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Jazz : Episode six, Swing: the velocity of celebration

Author: Ken Burns; Geoffrey C Ward; Keith David
Publisher: [S.l.] : PBS, 2000.
Edition/Format:   VHS video : VHS tape : NTSC color broadcast system   Visual material : EnglishView all editions and formats
Database:WorldCat
Summary:
In the late 1930s, as the Great Depression deepens, jazz thrives. The saxophone emerges as an iconic instrument of the music ; this segment introduces two of its masters, Coleman Hawkins and Lester Young. Young migrates to Kansas City where a vibrant music scene is prospering with musicians such as trumpeter Harry "Sweets" Edison and drummers Jo Jones and Chick Webb. Out of this ferment emerges pianist Count Basie,  Read more...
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Details

Named Person: Duke Ellington; Billie Holiday; Count Basie; Benny Goodman; Ella Fitzgerald; Lester Young; Mary Lou Williams; Chick Webb; Coleman Hawkins; Harry Edison; Jo Jones
Material Type: Videorecording
Document Type: Visual material
All Authors / Contributors: Ken Burns; Geoffrey C Ward; Keith David
OCLC Number: 612236370
Notes: Production of Florentine Films and WETA, Washington D.C. in association with BBC.
Credits: Author: Geoffrey C. Ward.
Performer(s): Commentary: Ossie Davis, Jon Hendricks, Wynton Marsalis, Artie Shaw, Albert Murray, Gerald Early, James Maher, Gary Giddins, Phoebe Jacobs, Phil Schaap, James Lincoln Collier, Norma Miller, Jimmy Rowles.
Narrator: Keith David.
Description: 1 videocassette (105 min.) : sd., col. with b&w sequences ; 1/2 in.
Details: VHS-NTSC.
Other Titles: Swing: the velocity of celebration
Responsibility: Ken Burns, director.

Abstract:

In the late 1930s, as the Great Depression deepens, jazz thrives. The saxophone emerges as an iconic instrument of the music ; this segment introduces two of its masters, Coleman Hawkins and Lester Young. Young migrates to Kansas City where a vibrant music scene is prospering with musicians such as trumpeter Harry "Sweets" Edison and drummers Jo Jones and Chick Webb. Out of this ferment emerges pianist Count Basie, who forms a band that epitomizes the Kansas City sound. Billie Holiday cuts recordings while other women musicians, including pianist Mary Lou Williams and singer Ella Fitzgerald emerge on the jazz scene. Benny Goodman holds the first-ever jazz concert at Carnegie Hall while Duke Ellington tours Europe.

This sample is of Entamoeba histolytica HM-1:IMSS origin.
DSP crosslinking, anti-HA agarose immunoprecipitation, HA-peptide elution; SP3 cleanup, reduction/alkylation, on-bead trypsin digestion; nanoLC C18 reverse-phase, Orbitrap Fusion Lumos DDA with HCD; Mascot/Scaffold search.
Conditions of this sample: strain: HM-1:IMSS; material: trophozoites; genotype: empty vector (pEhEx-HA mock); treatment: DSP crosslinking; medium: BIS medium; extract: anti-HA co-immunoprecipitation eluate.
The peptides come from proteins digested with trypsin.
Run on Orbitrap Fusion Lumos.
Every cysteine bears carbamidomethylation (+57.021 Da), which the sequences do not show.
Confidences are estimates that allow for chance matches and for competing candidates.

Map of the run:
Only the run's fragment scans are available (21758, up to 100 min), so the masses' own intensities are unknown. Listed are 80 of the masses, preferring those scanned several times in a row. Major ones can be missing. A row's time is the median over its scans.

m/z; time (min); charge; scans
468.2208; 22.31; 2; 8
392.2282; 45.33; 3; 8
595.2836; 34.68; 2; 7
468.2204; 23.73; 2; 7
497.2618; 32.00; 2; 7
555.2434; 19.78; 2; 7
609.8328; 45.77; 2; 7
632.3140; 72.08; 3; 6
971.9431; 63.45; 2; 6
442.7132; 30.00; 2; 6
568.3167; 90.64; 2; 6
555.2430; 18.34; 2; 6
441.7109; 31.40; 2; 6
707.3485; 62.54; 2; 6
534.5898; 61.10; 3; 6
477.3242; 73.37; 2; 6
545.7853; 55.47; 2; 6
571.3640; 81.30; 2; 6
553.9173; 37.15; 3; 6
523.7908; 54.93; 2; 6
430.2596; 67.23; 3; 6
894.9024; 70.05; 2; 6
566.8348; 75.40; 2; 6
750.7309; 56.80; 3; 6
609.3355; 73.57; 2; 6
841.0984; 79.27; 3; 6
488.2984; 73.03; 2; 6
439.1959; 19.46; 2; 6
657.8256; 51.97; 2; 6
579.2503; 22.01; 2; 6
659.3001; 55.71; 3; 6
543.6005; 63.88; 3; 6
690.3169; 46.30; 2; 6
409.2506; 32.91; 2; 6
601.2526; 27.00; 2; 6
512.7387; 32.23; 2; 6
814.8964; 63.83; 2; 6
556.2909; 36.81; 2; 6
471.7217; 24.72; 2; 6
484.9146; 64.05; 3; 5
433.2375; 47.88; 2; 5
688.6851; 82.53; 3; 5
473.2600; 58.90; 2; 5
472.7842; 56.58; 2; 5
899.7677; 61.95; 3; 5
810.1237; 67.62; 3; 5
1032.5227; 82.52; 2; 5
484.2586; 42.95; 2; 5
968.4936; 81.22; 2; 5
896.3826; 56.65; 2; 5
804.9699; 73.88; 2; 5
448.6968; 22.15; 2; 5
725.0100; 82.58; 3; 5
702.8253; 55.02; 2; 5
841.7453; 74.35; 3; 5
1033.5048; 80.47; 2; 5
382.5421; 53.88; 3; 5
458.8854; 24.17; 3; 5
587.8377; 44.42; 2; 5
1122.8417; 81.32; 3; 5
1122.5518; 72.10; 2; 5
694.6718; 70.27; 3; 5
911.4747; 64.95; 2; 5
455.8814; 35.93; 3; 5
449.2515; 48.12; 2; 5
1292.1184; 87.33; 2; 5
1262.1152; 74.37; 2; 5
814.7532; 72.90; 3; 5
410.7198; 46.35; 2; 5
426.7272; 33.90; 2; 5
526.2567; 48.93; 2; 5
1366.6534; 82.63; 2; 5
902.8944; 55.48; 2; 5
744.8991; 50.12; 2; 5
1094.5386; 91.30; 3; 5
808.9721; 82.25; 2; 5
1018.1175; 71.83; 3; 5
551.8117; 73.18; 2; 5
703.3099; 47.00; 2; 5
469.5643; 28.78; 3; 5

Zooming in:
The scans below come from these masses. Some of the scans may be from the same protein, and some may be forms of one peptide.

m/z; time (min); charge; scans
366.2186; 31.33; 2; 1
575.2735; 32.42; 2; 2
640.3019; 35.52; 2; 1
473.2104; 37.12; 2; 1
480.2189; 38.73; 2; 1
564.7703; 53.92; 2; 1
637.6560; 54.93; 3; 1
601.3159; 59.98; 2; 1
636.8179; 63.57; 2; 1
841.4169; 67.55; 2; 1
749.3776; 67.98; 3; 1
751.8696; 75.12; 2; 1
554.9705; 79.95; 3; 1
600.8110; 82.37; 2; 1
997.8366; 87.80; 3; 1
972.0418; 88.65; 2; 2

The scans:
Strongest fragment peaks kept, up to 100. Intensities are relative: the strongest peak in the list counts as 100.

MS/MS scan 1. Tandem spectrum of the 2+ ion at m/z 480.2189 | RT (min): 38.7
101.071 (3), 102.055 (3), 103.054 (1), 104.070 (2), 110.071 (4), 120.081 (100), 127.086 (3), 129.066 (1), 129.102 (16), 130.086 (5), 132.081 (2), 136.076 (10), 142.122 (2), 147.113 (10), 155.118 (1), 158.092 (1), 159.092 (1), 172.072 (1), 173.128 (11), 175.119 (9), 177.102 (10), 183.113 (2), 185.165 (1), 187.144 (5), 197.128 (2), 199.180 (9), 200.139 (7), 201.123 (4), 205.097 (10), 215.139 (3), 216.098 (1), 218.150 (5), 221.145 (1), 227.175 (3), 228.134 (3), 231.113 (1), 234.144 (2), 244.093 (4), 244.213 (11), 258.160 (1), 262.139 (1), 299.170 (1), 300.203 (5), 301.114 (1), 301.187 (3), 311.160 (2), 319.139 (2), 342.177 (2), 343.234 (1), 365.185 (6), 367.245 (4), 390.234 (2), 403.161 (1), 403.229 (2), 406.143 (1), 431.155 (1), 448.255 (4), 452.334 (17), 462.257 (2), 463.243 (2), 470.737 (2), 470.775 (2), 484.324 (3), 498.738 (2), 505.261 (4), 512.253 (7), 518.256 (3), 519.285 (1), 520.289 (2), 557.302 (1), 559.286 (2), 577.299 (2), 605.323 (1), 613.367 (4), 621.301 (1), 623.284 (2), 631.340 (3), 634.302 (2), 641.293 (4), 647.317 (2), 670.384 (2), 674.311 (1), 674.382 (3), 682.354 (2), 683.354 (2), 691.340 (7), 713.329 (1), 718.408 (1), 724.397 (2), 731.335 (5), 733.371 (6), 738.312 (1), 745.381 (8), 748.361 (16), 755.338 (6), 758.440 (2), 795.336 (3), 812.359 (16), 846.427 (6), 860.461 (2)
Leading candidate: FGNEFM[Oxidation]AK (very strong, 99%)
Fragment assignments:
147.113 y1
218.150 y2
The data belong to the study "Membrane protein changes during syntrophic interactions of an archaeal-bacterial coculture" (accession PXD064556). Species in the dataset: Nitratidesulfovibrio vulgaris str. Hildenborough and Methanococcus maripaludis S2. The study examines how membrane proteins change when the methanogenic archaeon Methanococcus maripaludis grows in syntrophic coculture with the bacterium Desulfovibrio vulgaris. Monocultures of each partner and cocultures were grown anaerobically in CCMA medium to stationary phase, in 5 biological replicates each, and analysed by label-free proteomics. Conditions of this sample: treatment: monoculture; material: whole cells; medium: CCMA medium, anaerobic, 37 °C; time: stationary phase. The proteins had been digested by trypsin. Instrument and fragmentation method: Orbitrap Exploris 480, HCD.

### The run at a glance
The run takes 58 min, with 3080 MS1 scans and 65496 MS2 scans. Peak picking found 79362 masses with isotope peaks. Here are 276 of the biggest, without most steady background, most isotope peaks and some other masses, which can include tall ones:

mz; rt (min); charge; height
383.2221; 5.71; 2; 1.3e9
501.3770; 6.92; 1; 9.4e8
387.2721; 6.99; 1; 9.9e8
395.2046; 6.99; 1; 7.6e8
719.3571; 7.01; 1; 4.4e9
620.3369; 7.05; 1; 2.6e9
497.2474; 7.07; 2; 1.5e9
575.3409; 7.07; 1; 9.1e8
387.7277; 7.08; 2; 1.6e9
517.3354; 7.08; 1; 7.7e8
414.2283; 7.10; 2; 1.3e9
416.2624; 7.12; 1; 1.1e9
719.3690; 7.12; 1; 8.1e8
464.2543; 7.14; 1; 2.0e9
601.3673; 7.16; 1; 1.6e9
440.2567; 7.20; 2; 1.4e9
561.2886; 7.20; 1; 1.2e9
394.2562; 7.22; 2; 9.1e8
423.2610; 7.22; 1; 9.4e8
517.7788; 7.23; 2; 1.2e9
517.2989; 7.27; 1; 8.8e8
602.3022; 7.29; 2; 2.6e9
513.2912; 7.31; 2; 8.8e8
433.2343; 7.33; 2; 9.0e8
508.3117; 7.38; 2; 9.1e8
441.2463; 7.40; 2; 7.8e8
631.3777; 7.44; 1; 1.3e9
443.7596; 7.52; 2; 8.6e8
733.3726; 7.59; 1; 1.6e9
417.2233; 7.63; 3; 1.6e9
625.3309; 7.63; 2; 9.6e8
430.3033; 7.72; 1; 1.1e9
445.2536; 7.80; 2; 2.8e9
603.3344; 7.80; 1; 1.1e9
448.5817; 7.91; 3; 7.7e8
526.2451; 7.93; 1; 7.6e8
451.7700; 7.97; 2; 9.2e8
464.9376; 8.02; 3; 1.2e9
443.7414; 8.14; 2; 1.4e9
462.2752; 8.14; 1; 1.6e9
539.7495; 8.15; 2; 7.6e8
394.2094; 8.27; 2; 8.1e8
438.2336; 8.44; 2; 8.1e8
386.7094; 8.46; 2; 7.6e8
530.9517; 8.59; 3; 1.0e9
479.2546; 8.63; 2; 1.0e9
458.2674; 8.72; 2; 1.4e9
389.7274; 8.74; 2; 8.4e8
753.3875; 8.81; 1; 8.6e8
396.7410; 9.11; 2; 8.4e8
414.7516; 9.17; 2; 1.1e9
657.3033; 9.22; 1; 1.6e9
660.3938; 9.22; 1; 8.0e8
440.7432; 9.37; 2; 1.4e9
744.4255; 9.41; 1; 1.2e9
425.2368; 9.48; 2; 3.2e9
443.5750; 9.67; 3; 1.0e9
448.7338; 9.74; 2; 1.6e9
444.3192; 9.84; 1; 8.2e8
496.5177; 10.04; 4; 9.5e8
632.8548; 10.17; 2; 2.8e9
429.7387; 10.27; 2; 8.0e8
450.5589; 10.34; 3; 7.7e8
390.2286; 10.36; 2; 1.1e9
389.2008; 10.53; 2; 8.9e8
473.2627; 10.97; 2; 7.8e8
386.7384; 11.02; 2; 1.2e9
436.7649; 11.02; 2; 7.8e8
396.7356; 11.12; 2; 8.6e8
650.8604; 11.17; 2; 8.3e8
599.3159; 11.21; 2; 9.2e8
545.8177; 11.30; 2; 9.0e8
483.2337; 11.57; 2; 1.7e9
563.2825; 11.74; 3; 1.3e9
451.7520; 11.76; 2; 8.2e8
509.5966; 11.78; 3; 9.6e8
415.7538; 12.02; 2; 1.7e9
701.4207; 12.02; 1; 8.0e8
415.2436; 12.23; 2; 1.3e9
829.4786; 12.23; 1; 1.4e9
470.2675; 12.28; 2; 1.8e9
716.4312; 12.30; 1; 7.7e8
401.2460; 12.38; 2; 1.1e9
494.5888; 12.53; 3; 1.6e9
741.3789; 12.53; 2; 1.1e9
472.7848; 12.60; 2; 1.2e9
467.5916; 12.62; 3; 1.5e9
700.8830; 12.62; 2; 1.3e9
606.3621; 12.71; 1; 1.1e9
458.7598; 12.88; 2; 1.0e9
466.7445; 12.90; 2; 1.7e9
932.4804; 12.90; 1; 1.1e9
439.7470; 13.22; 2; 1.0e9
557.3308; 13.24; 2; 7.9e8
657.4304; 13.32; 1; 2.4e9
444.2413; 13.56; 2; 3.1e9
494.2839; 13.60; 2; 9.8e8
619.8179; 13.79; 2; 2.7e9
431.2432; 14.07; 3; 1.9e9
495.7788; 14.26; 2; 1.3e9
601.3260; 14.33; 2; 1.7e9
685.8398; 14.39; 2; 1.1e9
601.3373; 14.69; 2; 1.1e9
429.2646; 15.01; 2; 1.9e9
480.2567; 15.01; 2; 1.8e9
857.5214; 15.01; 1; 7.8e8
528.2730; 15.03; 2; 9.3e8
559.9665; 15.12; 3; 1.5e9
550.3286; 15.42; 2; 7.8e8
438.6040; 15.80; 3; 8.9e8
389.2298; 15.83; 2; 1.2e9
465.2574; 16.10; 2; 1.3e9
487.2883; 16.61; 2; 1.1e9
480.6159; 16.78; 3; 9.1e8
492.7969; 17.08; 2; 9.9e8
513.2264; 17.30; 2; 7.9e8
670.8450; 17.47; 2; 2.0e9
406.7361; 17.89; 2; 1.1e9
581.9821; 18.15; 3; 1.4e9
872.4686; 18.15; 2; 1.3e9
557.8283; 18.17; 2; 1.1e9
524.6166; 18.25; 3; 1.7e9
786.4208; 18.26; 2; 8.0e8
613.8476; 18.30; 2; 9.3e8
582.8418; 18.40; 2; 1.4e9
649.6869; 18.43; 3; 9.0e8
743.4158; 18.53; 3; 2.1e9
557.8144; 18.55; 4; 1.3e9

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Linked Data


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schema:description"In the late 1930s, as the Great Depression deepens, jazz thrives. The saxophone emerges as an iconic instrument of the music ; this segment introduces two of its masters, Coleman Hawkins and Lester Young. Young migrates to Kansas City where a vibrant music scene is prospering with musicians such as trumpeter Harry "Sweets" Edison and drummers Jo Jones and Chick Webb. Out of this ferment emerges pianist Count Basie, who forms a band that epitomizes the Kansas City sound. Billie Holiday cuts recordings while other women musicians, including pianist Mary Lou Williams and singer Ella Fitzgerald emerge on the jazz scene. Benny Goodman holds the first-ever jazz concert at Carnegie Hall while Duke Ellington tours Europe."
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